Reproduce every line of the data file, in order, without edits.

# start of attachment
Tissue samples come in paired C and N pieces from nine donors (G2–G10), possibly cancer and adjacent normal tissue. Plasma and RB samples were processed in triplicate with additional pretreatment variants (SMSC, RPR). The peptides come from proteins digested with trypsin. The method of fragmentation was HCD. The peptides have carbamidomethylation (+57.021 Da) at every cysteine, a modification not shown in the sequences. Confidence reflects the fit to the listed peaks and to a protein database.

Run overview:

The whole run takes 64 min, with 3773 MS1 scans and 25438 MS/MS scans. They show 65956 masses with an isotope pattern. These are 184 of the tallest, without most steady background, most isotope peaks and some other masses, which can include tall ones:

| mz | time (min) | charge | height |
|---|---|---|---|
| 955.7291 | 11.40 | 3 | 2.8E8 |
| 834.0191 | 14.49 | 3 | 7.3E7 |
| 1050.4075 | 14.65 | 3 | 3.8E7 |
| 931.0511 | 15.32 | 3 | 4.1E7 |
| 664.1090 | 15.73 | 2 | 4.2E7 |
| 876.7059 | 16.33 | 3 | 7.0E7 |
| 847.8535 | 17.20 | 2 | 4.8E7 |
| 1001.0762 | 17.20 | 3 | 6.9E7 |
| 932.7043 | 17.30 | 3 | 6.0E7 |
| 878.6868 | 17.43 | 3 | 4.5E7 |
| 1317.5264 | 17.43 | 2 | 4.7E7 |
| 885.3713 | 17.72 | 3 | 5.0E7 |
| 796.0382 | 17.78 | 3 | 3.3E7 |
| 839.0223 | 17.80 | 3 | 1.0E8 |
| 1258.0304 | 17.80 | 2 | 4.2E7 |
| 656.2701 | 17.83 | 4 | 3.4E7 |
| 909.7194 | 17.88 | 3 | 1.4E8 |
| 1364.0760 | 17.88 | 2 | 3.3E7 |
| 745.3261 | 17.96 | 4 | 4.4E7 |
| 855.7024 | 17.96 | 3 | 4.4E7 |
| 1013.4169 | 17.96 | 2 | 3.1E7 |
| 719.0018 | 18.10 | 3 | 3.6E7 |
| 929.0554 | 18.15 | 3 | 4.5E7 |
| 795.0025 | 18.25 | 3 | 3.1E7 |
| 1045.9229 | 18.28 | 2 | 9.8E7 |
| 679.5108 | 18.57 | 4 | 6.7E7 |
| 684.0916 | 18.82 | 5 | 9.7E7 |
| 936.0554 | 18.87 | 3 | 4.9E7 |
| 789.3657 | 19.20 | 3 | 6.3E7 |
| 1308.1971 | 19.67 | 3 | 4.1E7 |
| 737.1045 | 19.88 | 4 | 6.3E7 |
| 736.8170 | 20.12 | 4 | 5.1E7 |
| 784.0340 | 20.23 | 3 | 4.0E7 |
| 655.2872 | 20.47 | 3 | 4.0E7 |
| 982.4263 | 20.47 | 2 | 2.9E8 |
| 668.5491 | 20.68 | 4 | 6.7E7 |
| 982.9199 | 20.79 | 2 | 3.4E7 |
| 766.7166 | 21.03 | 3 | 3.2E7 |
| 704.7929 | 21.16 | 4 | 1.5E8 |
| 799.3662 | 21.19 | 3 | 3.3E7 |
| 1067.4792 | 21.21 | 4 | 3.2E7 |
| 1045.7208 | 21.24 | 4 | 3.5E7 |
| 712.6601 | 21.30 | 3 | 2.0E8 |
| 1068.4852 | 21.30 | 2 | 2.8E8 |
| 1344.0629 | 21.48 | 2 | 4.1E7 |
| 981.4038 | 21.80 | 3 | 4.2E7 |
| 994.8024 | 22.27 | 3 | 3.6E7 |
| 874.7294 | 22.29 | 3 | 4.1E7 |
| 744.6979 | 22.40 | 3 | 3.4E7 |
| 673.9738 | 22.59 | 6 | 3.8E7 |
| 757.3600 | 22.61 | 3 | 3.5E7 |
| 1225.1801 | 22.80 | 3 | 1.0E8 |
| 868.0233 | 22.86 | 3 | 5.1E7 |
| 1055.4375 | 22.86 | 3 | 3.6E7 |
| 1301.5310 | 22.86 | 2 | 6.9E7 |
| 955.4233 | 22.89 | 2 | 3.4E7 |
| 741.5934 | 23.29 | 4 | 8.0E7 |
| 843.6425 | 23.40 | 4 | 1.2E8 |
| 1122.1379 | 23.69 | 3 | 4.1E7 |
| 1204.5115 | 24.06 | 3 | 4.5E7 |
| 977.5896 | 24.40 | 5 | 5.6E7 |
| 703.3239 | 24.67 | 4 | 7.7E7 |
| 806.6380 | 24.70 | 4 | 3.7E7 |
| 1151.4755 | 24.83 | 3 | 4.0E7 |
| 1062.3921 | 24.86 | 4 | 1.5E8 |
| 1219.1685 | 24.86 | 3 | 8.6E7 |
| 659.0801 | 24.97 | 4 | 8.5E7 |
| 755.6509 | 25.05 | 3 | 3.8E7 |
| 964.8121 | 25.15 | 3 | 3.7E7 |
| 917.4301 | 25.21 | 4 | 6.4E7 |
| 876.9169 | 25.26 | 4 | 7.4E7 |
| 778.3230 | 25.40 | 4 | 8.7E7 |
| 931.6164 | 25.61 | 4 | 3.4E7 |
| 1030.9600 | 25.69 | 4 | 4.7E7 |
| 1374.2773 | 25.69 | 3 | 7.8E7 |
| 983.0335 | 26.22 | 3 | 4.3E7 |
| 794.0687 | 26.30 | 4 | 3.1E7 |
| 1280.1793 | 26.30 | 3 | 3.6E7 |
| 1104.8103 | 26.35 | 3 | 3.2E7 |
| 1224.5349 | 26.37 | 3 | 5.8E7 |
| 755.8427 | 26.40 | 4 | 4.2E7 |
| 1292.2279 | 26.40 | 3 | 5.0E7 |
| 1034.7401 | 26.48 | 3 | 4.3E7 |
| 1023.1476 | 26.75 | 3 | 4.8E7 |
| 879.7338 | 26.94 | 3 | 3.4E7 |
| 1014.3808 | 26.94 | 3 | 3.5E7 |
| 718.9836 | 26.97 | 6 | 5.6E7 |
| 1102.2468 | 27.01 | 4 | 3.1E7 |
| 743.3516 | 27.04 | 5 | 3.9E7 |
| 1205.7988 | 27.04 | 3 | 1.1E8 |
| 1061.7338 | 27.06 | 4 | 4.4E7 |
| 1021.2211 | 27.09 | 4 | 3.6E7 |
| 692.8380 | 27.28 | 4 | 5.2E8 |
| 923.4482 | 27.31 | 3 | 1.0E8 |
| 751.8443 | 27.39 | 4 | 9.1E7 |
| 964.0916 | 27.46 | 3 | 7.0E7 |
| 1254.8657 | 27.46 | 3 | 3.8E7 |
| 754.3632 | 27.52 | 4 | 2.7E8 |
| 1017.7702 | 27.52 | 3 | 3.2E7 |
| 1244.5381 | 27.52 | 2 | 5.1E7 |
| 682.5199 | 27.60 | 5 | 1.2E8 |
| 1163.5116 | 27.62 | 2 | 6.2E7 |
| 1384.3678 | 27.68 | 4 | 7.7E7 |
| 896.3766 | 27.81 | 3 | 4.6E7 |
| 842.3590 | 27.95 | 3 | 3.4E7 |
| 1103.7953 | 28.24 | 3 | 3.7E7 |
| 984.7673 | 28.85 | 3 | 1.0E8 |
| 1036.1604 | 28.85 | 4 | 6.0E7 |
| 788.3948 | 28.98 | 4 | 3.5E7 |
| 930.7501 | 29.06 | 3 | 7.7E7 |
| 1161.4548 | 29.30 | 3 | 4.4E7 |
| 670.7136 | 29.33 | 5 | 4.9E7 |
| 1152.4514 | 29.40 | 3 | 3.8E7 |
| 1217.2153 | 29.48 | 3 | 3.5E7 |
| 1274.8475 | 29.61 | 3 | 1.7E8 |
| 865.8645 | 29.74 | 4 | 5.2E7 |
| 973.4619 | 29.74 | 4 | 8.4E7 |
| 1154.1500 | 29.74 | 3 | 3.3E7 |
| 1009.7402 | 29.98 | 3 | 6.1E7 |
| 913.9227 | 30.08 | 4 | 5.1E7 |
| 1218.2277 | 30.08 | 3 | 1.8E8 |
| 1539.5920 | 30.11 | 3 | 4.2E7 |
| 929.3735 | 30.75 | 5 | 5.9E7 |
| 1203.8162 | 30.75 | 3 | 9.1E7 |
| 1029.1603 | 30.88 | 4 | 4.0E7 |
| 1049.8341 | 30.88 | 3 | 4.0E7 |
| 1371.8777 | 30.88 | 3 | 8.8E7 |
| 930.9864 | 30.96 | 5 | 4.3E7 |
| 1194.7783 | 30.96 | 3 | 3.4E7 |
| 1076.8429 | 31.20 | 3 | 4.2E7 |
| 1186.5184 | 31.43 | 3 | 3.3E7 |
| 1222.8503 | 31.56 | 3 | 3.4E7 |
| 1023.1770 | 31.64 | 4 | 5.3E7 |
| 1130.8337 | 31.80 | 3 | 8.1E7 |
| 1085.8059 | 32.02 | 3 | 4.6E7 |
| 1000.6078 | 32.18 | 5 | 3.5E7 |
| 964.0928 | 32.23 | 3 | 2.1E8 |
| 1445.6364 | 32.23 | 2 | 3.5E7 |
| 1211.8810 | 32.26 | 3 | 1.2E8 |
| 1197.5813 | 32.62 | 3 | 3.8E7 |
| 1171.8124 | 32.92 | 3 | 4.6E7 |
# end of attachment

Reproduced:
Tissue samples come in paired C and N pieces from nine donors (G2–G10), possibly cancer and adjacent normal tissue. Plasma and RB samples were processed in triplicate with additional pretreatment variants (SMSC, RPR). The peptides come from proteins digested with trypsin. The method of fragmentation was HCD. The peptides have carbamidomethylation (+57.021 Da) at every cysteine, a modification not shown in the sequences. Confidence reflects the fit to the listed peaks and to a protein database.

Run overview:

The whole run takes 64 min, with 3773 MS1 scans and 25438 MS/MS scans. They show 65956 masses with an isotope pattern. These are 184 of the tallest, without most steady background, most isotope peaks and some other masses, which can include tall ones:

| mz | time (min) | charge | height |
|---|---|---|---|
| 955.7291 | 11.40 | 3 | 2.8E8 |
| 834.0191 | 14.49 | 3 | 7.3E7 |
| 1050.4075 | 14.65 | 3 | 3.8E7 |
| 931.0511 | 15.32 | 3 | 4.1E7 |
| 664.1090 | 15.73 | 2 | 4.2E7 |
| 876.7059 | 16.33 | 3 | 7.0E7 |
| 847.8535 | 17.20 | 2 | 4.8E7 |
| 1001.0762 | 17.20 | 3 | 6.9E7 |
| 932.7043 | 17.30 | 3 | 6.0E7 |
| 878.6868 | 17.43 | 3 | 4.5E7 |
| 1317.5264 | 17.43 | 2 | 4.7E7 |
| 885.3713 | 17.72 | 3 | 5.0E7 |
| 796.0382 | 17.78 | 3 | 3.3E7 |
| 839.0223 | 17.80 | 3 | 1.0E8 |
| 1258.0304 | 17.80 | 2 | 4.2E7 |
| 656.2701 | 17.83 | 4 | 3.4E7 |
| 909.7194 | 17.88 | 3 | 1.4E8 |
| 1364.0760 | 17.88 | 2 | 3.3E7 |
| 745.3261 | 17.96 | 4 | 4.4E7 |
| 855.7024 | 17.96 | 3 | 4.4E7 |
| 1013.4169 | 17.96 | 2 | 3.1E7 |
| 719.0018 | 18.10 | 3 | 3.6E7 |
| 929.0554 | 18.15 | 3 | 4.5E7 |
| 795.0025 | 18.25 | 3 | 3.1E7 |
| 1045.9229 | 18.28 | 2 | 9.8E7 |
| 679.5108 | 18.57 | 4 | 6.7E7 |
| 684.0916 | 18.82 | 5 | 9.7E7 |
| 936.0554 | 18.87 | 3 | 4.9E7 |
| 789.3657 | 19.20 | 3 | 6.3E7 |
| 1308.1971 | 19.67 | 3 | 4.1E7 |
| 737.1045 | 19.88 | 4 | 6.3E7 |
| 736.8170 | 20.12 | 4 | 5.1E7 |
| 784.0340 | 20.23 | 3 | 4.0E7 |
| 655.2872 | 20.47 | 3 | 4.0E7 |
| 982.4263 | 20.47 | 2 | 2.9E8 |
| 668.5491 | 20.68 | 4 | 6.7E7 |
| 982.9199 | 20.79 | 2 | 3.4E7 |
| 766.7166 | 21.03 | 3 | 3.2E7 |
| 704.7929 | 21.16 | 4 | 1.5E8 |
| 799.3662 | 21.19 | 3 | 3.3E7 |
| 1067.4792 | 21.21 | 4 | 3.2E7 |
| 1045.7208 | 21.24 | 4 | 3.5E7 |
| 712.6601 | 21.30 | 3 | 2.0E8 |
| 1068.4852 | 21.30 | 2 | 2.8E8 |
| 1344.0629 | 21.48 | 2 | 4.1E7 |
| 981.4038 | 21.80 | 3 | 4.2E7 |
| 994.8024 | 22.27 | 3 | 3.6E7 |
| 874.7294 | 22.29 | 3 | 4.1E7 |
| 744.6979 | 22.40 | 3 | 3.4E7 |
| 673.9738 | 22.59 | 6 | 3.8E7 |
| 757.3600 | 22.61 | 3 | 3.5E7 |
| 1225.1801 | 22.80 | 3 | 1.0E8 |
| 868.0233 | 22.86 | 3 | 5.1E7 |
| 1055.4375 | 22.86 | 3 | 3.6E7 |
| 1301.5310 | 22.86 | 2 | 6.9E7 |
| 955.4233 | 22.89 | 2 | 3.4E7 |
| 741.5934 | 23.29 | 4 | 8.0E7 |
| 843.6425 | 23.40 | 4 | 1.2E8 |
| 1122.1379 | 23.69 | 3 | 4.1E7 |
| 1204.5115 | 24.06 | 3 | 4.5E7 |
| 977.5896 | 24.40 | 5 | 5.6E7 |
| 703.3239 | 24.67 | 4 | 7.7E7 |
| 806.6380 | 24.70 | 4 | 3.7E7 |
| 1151.4755 | 24.83 | 3 | 4.0E7 |
| 1062.3921 | 24.86 | 4 | 1.5E8 |
| 1219.1685 | 24.86 | 3 | 8.6E7 |
| 659.0801 | 24.97 | 4 | 8.5E7 |
| 755.6509 | 25.05 | 3 | 3.8E7 |
| 964.8121 | 25.15 | 3 | 3.7E7 |
| 917.4301 | 25.21 | 4 | 6.4E7 |
| 876.9169 | 25.26 | 4 | 7.4E7 |
| 778.3230 | 25.40 | 4 | 8.7E7 |
| 931.6164 | 25.61 | 4 | 3.4E7 |
| 1030.9600 | 25.69 | 4 | 4.7E7 |
| 1374.2773 | 25.69 | 3 | 7.8E7 |
| 983.0335 | 26.22 | 3 | 4.3E7 |
| 794.0687 | 26.30 | 4 | 3.1E7 |
| 1280.1793 | 26.30 | 3 | 3.6E7 |
| 1104.8103 | 26.35 | 3 | 3.2E7 |
| 1224.5349 | 26.37 | 3 | 5.8E7 |
| 755.8427 | 26.40 | 4 | 4.2E7 |
| 1292.2279 | 26.40 | 3 | 5.0E7 |
| 1034.7401 | 26.48 | 3 | 4.3E7 |
| 1023.1476 | 26.75 | 3 | 4.8E7 |
| 879.7338 | 26.94 | 3 | 3.4E7 |
| 1014.3808 | 26.94 | 3 | 3.5E7 |
| 718.9836 | 26.97 | 6 | 5.6E7 |
| 1102.2468 | 27.01 | 4 | 3.1E7 |
| 743.3516 | 27.04 | 5 | 3.9E7 |
| 1205.7988 | 27.04 | 3 | 1.1E8 |
| 1061.7338 | 27.06 | 4 | 4.4E7 |
| 1021.2211 | 27.09 | 4 | 3.6E7 |
| 692.8380 | 27.28 | 4 | 5.2E8 |
| 923.4482 | 27.31 | 3 | 1.0E8 |
| 751.8443 | 27.39 | 4 | 9.1E7 |
| 964.0916 | 27.46 | 3 | 7.0E7 |
| 1254.8657 | 27.46 | 3 | 3.8E7 |
| 754.3632 | 27.52 | 4 | 2.7E8 |
| 1017.7702 | 27.52 | 3 | 3.2E7 |
| 1244.5381 | 27.52 | 2 | 5.1E7 |
| 682.5199 | 27.60 | 5 | 1.2E8 |
| 1163.5116 | 27.62 | 2 | 6.2E7 |
| 1384.3678 | 27.68 | 4 | 7.7E7 |
| 896.3766 | 27.81 | 3 | 4.6E7 |
| 842.3590 | 27.95 | 3 | 3.4E7 |
| 1103.7953 | 28.24 | 3 | 3.7E7 |
| 984.7673 | 28.85 | 3 | 1.0E8 |
| 1036.1604 | 28.85 | 4 | 6.0E7 |
| 788.3948 | 28.98 | 4 | 3.5E7 |
| 930.7501 | 29.06 | 3 | 7.7E7 |
| 1161.4548 | 29.30 | 3 | 4.4E7 |
| 670.7136 | 29.33 | 5 | 4.9E7 |
| 1152.4514 | 29.40 | 3 | 3.8E7 |
| 1217.2153 | 29.48 | 3 | 3.5E7 |
| 1274.8475 | 29.61 | 3 | 1.7E8 |
| 865.8645 | 29.74 | 4 | 5.2E7 |
| 973.4619 | 29.74 | 4 | 8.4E7 |
| 1154.1500 | 29.74 | 3 | 3.3E7 |
| 1009.7402 | 29.98 | 3 | 6.1E7 |
| 913.9227 | 30.08 | 4 | 5.1E7 |
| 1218.2277 | 30.08 | 3 | 1.8E8 |
| 1539.5920 | 30.11 | 3 | 4.2E7 |
| 929.3735 | 30.75 | 5 | 5.9E7 |
| 1203.8162 | 30.75 | 3 | 9.1E7 |
| 1029.1603 | 30.88 | 4 | 4.0E7 |
| 1049.8341 | 30.88 | 3 | 4.0E7 |
| 1371.8777 | 30.88 | 3 | 8.8E7 |
| 930.9864 | 30.96 | 5 | 4.3E7 |
| 1194.7783 | 30.96 | 3 | 3.4E7 |
| 1076.8429 | 31.20 | 3 | 4.2E7 |
| 1186.5184 | 31.43 | 3 | 3.3E7 |
| 1222.8503 | 31.56 | 3 | 3.4E7 |
| 1023.1770 | 31.64 | 4 | 5.3E7 |
| 1130.8337 | 31.80 | 3 | 8.1E7 |
| 1085.8059 | 32.02 | 3 | 4.6E7 |
| 1000.6078 | 32.18 | 5 | 3.5E7 |
| 964.0928 | 32.23 | 3 | 2.1E8 |
| 1445.6364 | 32.23 | 2 | 3.5E7 |
| 1211.8810 | 32.26 | 3 | 1.2E8 |
| 1197.5813 | 32.62 | 3 | 3.8E7 |
| 1171.8124 | 32.92 | 3 | 4.6E7 |